## Idea in move ordering ...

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De Noose Daniel
Posts: 24
Joined: Tue Dec 13, 2016 9:36 am

### Idea in move ordering ...

Hello dear chess programmers,

Sorry if my english is too bad. I'll try to be understandable.

Sorry too if my idea is already welknown (as good or as bad).
I'm not aware of anything in chess programming. I'm a very bad newbie.

Is this kind of move ordering could be interesting :

Making a piece probability table, from a square to another, based on millions best engines games :

i.e.: for a white knight in g6 there is 6 moves (with invented probs) : h8 (8%), f8 (6%), e7 (14%), e5 (32%), f4 (24%), h4 (16%)
so the move ordering for this knight will give : e5, f4, h4, e7, h8, f8.

So the table for each piece will be 64 squares * max possible move numbers for that piece.

Thanks in advance for your ideas.

hgm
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### Re: Idea in move ordering ...

Problem with methods derived from games is that positions in search trees usually look nothing like positions in games. Most of them would look completely insane to the human eye. This is a consequence of the fact that what goes on in the tree is basically a game between a random mover and a turn-passer. So it would be kind of a miracle if statistics from games would look anything like it should be in the search tree.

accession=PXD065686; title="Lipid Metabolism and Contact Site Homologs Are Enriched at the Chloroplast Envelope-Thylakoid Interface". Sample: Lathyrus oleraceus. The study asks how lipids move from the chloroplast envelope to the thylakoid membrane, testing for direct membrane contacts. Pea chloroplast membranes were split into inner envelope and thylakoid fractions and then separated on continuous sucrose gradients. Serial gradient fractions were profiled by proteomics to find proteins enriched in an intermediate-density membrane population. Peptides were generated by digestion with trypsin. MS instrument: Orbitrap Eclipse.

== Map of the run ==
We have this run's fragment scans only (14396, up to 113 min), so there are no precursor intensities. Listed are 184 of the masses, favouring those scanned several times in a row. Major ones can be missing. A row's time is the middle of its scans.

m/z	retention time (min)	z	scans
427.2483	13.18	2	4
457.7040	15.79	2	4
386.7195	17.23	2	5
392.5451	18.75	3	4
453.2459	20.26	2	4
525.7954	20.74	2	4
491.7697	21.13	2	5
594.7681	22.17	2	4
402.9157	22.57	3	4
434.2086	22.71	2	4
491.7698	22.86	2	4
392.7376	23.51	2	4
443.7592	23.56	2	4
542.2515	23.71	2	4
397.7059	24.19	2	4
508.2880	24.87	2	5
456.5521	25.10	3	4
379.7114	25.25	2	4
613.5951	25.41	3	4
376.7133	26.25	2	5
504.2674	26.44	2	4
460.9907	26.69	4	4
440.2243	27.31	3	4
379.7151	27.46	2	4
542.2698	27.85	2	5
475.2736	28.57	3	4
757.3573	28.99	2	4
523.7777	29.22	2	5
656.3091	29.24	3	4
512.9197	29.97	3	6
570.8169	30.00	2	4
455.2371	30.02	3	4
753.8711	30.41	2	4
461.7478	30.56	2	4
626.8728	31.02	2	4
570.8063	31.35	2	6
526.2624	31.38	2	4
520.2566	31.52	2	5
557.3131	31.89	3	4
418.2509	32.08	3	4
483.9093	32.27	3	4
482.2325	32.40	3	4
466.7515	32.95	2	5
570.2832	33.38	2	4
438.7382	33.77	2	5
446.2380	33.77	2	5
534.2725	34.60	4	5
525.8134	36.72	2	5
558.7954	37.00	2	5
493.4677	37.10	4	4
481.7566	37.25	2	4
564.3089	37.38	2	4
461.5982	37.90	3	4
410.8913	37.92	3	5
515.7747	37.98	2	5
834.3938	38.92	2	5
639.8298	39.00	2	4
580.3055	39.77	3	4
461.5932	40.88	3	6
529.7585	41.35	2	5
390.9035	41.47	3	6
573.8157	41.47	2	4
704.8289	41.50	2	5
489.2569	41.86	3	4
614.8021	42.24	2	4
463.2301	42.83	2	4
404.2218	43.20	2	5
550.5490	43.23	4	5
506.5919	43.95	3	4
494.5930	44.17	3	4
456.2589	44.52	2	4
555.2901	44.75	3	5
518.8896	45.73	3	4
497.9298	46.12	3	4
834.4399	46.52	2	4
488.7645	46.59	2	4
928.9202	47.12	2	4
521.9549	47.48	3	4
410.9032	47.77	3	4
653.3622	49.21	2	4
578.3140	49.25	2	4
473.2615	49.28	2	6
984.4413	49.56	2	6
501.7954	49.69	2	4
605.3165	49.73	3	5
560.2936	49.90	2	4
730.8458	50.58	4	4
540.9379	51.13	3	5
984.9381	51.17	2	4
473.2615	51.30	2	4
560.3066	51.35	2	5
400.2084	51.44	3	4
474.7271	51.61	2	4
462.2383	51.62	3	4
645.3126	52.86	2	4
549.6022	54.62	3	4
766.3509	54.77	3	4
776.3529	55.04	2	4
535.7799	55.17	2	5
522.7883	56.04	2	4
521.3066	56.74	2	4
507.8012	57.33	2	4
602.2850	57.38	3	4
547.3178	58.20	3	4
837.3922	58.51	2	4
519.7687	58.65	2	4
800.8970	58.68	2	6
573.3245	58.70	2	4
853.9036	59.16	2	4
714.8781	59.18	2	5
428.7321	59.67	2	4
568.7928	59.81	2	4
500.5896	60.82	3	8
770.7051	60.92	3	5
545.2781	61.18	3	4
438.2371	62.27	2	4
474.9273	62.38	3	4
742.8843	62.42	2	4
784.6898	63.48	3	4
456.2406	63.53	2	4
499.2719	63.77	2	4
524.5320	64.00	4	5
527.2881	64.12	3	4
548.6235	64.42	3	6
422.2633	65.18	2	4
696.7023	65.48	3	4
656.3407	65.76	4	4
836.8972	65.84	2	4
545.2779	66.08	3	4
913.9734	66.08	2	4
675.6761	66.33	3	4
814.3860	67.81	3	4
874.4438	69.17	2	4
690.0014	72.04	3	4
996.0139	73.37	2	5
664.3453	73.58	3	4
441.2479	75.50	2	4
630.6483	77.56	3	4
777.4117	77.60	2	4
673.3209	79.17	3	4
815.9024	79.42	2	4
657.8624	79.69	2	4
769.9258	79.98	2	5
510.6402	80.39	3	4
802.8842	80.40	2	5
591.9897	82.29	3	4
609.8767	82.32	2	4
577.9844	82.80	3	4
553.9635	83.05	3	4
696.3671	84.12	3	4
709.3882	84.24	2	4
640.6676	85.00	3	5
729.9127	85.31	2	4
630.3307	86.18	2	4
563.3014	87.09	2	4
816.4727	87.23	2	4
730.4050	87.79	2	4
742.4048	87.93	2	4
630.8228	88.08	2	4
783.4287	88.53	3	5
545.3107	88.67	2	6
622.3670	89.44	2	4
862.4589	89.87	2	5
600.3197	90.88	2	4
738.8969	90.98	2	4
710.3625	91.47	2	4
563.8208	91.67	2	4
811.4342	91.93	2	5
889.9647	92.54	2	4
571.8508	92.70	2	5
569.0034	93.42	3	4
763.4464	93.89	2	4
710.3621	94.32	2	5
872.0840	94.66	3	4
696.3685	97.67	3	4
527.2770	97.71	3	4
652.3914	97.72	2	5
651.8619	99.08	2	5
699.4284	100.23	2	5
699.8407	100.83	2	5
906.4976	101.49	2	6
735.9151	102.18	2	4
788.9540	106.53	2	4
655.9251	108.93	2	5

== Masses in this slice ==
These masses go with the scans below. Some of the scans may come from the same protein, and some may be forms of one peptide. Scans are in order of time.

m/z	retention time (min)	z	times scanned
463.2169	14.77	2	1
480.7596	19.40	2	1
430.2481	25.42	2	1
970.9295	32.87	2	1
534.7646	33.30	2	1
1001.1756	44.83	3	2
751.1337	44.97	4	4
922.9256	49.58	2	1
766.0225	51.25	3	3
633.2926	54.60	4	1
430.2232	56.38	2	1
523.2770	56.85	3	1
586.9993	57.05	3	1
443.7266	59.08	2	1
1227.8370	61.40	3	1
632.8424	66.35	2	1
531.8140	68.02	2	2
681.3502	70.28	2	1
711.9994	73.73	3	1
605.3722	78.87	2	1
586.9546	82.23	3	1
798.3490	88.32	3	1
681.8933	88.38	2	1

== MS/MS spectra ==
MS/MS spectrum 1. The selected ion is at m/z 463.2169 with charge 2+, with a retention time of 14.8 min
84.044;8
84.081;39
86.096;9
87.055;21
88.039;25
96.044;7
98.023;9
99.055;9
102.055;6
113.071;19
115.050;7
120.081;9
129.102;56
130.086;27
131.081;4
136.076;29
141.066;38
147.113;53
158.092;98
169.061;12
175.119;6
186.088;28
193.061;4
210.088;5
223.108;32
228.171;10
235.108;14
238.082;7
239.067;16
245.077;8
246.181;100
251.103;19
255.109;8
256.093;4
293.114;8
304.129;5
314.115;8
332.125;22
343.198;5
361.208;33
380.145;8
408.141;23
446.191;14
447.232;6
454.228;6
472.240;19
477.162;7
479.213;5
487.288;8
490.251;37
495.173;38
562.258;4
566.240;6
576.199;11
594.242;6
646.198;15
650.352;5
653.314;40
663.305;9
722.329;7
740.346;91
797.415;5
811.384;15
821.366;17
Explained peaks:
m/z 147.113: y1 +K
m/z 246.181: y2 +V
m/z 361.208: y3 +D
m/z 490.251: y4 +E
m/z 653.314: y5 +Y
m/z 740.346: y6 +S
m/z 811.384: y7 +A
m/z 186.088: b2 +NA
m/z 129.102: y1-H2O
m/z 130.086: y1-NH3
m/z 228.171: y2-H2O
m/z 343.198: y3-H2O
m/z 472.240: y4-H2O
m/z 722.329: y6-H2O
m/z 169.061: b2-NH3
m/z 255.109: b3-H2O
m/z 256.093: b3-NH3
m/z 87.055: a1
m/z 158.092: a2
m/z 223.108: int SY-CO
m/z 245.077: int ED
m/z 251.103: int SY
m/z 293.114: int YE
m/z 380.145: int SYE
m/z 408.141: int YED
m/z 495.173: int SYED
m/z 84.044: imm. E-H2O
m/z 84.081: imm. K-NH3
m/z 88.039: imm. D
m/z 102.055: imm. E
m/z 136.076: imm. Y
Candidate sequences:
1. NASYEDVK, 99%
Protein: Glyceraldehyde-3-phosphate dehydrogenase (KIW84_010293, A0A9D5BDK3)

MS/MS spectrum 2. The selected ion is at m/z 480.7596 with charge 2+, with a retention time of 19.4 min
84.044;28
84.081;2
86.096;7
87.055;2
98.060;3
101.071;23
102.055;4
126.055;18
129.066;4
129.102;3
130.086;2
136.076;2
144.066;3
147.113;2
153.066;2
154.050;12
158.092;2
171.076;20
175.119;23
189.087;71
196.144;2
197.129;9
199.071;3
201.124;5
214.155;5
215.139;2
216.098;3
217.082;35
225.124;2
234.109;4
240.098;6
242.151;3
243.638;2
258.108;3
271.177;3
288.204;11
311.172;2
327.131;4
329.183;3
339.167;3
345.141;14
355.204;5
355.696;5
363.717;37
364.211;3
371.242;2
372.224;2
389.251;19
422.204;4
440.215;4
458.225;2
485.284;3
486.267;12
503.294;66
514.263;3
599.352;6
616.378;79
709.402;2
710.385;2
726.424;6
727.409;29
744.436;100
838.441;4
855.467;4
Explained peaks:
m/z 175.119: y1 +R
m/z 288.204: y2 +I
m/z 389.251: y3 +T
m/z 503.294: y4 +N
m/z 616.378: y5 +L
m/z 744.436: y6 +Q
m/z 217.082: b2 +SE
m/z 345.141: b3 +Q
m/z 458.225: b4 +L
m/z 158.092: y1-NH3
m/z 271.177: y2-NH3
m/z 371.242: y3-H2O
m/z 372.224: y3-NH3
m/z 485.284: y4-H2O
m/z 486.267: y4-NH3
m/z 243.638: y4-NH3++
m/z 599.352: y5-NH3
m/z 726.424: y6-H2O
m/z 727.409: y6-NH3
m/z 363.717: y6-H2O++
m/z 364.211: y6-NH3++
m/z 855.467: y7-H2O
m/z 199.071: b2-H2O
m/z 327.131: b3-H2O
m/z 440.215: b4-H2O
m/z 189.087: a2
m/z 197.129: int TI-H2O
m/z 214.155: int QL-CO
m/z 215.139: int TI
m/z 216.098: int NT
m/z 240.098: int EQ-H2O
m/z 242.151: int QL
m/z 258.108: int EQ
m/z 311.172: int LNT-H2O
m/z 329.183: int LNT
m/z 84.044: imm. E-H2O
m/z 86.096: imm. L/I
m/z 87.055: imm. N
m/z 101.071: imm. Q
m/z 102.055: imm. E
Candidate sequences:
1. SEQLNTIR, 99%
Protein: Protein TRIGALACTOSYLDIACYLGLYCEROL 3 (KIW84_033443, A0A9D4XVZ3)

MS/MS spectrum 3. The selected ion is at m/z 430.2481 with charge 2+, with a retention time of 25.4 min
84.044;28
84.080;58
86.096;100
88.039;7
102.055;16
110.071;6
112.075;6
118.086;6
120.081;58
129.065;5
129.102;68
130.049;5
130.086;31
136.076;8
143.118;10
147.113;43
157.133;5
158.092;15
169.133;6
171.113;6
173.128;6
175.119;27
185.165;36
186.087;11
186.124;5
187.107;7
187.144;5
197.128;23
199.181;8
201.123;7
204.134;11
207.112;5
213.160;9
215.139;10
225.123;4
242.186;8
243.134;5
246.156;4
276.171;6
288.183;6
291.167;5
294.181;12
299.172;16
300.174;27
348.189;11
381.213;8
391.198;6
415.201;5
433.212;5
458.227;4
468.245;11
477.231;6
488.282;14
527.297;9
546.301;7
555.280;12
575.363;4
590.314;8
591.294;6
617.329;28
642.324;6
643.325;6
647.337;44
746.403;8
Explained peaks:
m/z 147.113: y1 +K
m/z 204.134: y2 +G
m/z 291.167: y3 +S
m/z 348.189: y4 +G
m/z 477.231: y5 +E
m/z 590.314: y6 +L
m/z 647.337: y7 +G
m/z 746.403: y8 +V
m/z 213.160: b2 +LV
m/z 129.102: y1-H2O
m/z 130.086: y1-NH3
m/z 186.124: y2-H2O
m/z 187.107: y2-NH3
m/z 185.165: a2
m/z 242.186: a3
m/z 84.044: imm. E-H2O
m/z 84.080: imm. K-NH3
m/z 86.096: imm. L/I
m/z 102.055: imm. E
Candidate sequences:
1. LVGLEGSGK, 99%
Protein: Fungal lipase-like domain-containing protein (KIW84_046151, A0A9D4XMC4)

Dann Corbit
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### Re: Idea in move ordering ...

piece square tables can be made by calculation of hot squares
Taking ideas is not a vice, it is a virtue. We have another word for this. It is called learning.
But sharing ideas is an even greater virtue. We have another word for this. It is called teaching.

D Sceviour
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### Re: Idea in move ordering ...

The idea is called a piece-square table, often seen as PST() or PSQT(). Programmers prefer to use weights rather than percentages, because weights can easily be configured for final position evaluations. Percentages could be calculated from most piece-square tables by taking the maximum weight as 100%.

Calculating the weights is problematic. The most sophisticated method is called Stochastic Gradient Tuning. A generalized method for calculating weights from games was proposed by Peter Osterlund (the Texel author) and has been called "Texel's Tuning". The results are not good enough for move ordering because each position is unique.

Thus, a method developed most recently is to calculate the piece-square tables for every unique position as part of the search process, and to use the results for move ordering. The result has been called the counter-move method. Weights are not attached to the position, but to the previous move:

counter_move_weight[previous piece][previous square][piece][square]

bob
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### Re: Idea in move ordering ...

De Noose Daniel wrote:
Fri Feb 14, 2020 11:44 am
Hello dear chess programmers,